If the result of my effort is only to unnecessarily stir up trouble, that would be unfortunate, but I'm still addressing people's responses (which I'm guessing will be petering out soon). I may be thanked in the end by sides who are not 'liking' my commentary, for paradoxically helping solidify arguments, and tying together loose ends, which I've neither presented, nor represented. Maybe the opposite. Surely it's all for the best, if the aim is to let water find it's own level. I hope to maintain an intentionally naive regard for politics. Best to you all!
Samalt IP numbrilt on siin varem kommenteerinud: Lembit Andres Tork. Arhitekt. (03:04), Lembit Andres Tork. Arhitekt. (03:52), Lembit Andres Tork. (13:47)
cdL14 Jun 2017 10:24
What are your thoughts on gutting the old Estonian House and leaving required heritage aspects to make something totally awesome and unique? Something totally different and modern, though keeping some old aspects? Combining old with new. It could be built in stages, I would think. A restaurant and the bank would need front property access to catch street traffic.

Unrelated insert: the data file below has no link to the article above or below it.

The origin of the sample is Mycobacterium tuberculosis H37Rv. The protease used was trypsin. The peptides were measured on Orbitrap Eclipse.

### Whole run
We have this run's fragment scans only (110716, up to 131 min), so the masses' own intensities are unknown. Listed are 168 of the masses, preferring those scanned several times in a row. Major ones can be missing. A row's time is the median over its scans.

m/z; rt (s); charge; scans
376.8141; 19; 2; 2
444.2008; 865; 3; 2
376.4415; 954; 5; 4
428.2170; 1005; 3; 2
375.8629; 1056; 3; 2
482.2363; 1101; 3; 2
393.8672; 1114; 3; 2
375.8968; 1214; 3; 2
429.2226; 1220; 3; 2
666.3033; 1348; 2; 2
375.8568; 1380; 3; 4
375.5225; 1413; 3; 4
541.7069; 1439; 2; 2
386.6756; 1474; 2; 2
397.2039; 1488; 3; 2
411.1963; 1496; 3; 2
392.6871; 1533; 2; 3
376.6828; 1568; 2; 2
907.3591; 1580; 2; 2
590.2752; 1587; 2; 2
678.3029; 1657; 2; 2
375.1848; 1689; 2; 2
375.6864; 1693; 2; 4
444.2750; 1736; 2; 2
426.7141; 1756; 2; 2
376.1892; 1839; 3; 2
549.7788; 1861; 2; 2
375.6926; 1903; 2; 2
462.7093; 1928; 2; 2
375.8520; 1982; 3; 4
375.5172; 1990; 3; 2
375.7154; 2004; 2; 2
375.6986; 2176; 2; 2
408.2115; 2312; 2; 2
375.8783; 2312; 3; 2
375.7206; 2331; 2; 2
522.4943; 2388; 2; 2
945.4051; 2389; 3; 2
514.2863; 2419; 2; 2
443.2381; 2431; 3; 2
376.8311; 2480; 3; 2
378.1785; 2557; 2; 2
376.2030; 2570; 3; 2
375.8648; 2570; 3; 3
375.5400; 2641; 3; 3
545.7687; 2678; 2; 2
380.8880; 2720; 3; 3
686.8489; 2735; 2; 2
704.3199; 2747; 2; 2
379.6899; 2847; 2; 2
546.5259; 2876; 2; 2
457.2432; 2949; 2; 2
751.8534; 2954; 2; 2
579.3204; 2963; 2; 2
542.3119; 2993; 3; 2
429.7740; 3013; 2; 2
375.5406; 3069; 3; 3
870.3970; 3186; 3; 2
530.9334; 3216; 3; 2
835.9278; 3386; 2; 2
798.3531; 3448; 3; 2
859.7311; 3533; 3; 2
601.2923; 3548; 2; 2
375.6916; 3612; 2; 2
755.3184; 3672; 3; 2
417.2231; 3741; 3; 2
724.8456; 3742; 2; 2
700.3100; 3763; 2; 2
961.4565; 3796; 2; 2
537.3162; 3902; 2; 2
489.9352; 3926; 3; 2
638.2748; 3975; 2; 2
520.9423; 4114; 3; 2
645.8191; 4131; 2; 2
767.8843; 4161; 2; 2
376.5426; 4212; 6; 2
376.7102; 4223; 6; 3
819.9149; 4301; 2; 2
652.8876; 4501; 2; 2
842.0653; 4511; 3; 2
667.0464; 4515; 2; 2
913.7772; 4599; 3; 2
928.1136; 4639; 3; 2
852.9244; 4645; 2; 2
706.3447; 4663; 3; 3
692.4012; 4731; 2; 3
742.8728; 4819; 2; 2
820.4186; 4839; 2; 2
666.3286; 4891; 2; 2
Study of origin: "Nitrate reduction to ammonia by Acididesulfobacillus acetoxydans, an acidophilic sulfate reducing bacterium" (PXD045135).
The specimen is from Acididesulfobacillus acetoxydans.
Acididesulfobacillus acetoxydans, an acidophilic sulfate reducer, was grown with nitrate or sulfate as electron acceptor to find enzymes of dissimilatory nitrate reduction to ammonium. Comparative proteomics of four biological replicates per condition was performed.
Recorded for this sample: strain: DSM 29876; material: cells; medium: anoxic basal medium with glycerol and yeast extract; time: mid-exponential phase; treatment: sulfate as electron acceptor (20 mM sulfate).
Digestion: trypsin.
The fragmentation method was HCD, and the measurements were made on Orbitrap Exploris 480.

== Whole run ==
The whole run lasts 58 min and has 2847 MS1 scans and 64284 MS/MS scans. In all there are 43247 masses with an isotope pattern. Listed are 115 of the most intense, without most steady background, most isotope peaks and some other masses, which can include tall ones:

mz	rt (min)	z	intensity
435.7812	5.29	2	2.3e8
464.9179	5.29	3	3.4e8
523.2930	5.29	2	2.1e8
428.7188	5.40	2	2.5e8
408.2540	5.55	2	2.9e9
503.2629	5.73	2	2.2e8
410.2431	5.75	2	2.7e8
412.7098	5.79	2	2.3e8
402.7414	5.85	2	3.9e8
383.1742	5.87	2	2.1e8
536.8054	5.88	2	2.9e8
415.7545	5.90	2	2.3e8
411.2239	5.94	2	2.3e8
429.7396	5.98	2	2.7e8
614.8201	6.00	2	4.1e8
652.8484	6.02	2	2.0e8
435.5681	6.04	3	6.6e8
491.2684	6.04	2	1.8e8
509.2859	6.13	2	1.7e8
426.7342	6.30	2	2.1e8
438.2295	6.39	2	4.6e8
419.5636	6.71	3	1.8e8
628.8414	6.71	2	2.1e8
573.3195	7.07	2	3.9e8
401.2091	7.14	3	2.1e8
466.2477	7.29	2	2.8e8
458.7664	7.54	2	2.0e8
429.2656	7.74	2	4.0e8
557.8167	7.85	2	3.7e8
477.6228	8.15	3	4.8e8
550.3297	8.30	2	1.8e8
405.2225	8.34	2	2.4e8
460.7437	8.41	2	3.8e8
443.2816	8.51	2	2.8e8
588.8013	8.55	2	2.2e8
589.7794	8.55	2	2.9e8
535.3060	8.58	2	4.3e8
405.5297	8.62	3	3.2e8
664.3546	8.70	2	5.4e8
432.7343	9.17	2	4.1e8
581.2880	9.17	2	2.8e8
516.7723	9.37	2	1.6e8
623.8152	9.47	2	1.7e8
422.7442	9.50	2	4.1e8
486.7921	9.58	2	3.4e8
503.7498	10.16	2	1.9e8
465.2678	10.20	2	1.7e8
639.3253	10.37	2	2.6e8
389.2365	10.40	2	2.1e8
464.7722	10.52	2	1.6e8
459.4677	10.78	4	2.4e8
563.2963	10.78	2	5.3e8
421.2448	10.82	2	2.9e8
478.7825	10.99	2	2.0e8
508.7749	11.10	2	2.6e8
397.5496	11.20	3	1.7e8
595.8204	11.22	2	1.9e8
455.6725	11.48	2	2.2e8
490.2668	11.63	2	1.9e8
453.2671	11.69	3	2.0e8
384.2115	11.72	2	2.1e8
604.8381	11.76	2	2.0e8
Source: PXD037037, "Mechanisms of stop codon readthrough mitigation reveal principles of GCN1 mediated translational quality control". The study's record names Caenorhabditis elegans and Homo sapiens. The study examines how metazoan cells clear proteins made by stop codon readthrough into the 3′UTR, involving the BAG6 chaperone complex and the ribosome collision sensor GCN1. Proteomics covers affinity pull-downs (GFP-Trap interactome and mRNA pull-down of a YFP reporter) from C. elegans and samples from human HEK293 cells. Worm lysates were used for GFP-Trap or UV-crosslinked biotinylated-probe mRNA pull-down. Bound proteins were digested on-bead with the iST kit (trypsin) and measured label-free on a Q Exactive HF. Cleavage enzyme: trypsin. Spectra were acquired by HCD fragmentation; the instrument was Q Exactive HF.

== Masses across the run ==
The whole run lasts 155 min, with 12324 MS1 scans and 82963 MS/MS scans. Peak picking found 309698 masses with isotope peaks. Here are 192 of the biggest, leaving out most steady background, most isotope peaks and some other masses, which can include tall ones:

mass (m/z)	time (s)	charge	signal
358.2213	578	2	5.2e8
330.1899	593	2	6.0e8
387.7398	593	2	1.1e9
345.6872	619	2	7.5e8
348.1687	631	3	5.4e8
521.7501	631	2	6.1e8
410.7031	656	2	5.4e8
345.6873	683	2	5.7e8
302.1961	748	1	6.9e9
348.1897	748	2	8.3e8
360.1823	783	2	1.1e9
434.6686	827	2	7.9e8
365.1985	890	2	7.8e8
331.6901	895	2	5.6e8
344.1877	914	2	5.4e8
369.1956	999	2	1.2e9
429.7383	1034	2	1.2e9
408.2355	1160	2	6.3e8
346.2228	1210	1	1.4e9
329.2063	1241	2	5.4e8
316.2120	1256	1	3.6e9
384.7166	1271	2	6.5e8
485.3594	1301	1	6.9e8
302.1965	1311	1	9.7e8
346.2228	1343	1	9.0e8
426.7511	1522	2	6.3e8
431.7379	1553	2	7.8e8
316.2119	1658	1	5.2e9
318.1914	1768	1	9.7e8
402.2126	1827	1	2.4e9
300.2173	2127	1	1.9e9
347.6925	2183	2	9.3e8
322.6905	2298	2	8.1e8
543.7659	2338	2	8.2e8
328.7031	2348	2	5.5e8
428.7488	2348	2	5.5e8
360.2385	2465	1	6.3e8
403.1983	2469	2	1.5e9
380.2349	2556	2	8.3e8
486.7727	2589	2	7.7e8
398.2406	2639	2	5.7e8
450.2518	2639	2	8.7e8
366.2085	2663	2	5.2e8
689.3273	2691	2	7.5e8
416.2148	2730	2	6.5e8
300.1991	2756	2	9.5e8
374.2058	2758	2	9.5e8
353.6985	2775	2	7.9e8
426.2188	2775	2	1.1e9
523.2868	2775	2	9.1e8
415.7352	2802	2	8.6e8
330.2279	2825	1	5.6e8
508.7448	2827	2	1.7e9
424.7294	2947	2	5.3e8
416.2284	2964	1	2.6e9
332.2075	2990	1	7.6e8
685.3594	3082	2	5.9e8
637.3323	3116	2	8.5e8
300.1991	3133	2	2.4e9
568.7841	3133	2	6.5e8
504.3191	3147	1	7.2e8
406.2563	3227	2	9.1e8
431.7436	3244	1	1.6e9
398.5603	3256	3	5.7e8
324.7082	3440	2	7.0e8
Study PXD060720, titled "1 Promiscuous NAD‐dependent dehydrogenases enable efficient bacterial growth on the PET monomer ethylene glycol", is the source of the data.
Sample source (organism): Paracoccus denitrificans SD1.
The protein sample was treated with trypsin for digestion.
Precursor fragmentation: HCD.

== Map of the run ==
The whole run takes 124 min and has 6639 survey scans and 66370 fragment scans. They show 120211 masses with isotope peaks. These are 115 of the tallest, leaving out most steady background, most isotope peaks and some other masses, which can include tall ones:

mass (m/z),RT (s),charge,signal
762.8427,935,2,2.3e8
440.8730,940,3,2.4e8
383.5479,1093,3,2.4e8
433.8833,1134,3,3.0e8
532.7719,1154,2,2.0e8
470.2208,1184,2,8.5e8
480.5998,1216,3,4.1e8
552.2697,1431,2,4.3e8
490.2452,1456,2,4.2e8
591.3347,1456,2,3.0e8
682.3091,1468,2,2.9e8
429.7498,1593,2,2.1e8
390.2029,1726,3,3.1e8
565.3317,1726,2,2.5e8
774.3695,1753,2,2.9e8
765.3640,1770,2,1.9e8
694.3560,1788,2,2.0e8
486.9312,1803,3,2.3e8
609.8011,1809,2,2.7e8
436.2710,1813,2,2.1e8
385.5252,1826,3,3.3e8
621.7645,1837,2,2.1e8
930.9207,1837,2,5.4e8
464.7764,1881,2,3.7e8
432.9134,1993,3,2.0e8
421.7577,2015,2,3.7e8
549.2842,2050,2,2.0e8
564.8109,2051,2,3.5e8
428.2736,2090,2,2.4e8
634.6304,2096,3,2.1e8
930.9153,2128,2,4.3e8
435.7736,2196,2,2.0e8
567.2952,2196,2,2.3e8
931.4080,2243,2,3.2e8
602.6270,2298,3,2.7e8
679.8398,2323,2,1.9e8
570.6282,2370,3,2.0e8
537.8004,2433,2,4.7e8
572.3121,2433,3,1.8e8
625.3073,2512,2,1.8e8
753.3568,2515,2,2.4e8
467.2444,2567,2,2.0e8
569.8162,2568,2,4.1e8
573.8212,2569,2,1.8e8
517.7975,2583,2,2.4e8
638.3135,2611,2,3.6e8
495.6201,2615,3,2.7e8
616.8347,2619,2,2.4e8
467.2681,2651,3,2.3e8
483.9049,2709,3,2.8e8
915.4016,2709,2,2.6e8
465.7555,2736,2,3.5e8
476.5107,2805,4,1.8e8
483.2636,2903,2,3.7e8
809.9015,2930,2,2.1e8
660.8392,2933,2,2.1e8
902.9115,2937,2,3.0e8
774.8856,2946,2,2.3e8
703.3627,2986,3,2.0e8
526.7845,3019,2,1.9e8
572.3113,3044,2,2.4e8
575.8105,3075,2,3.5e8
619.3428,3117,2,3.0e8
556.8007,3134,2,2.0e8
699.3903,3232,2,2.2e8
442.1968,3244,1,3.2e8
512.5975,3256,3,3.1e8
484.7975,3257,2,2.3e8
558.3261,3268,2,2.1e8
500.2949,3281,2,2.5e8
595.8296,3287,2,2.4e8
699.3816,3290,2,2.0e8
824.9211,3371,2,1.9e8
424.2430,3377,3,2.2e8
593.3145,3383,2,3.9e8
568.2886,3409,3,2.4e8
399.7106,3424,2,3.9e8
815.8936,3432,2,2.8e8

It all comes down to money, in the end. How much would such a gutting-rebuilding cost? How cost-effectively could this be done to appease the Estonian sense of frugality? I would think that at least a few storeys could be added to maximize rentable space (halls on main floor, offices and meeting/rooms doubling as classrooms upstairs, + range + parking ... underground parking?). A fantastic design could capture the imagination of the people and their financial support.
Lembit Andres Tork. Arhitekt.15 Jun 2017 01:23
Tere taas cdL! I think the progression of your thoughts here, are logical, and indeed ask the 'Take it or Leave it, $64 Million Dollar Question', not to be taken as my guesstimate of the demolition, gutting and building price, (but who knows: äkki Toronto ülekuumenenud kinnisvara- ja ehitusturul, võivad hinnad kiiresti küünidida tolle suunas)? This is the crux of the matter: cost.

If there were no viable alternatives, like the Madison House which for all of it's seeming compromises has already undergone considerable process and may just realistically squeeze out a semi-miracle, I think something could be made of the Broadview plot that is 'totally awesome and unique' too. And I agree, this would probably entail a full scale sacrifice of most everything around the brick heritage building, 'bringing it forward', re-animating it's best qualities, and sewing it inventively to something completely fresh, with enough space for all the amenities needed. Plus, I would propose some kind of semi-enclosed garden (the nature and reception/ oasis aspect that is presently lacking), with most parking underground. Plus an emphasized panoramic view over the DVP to the city itself.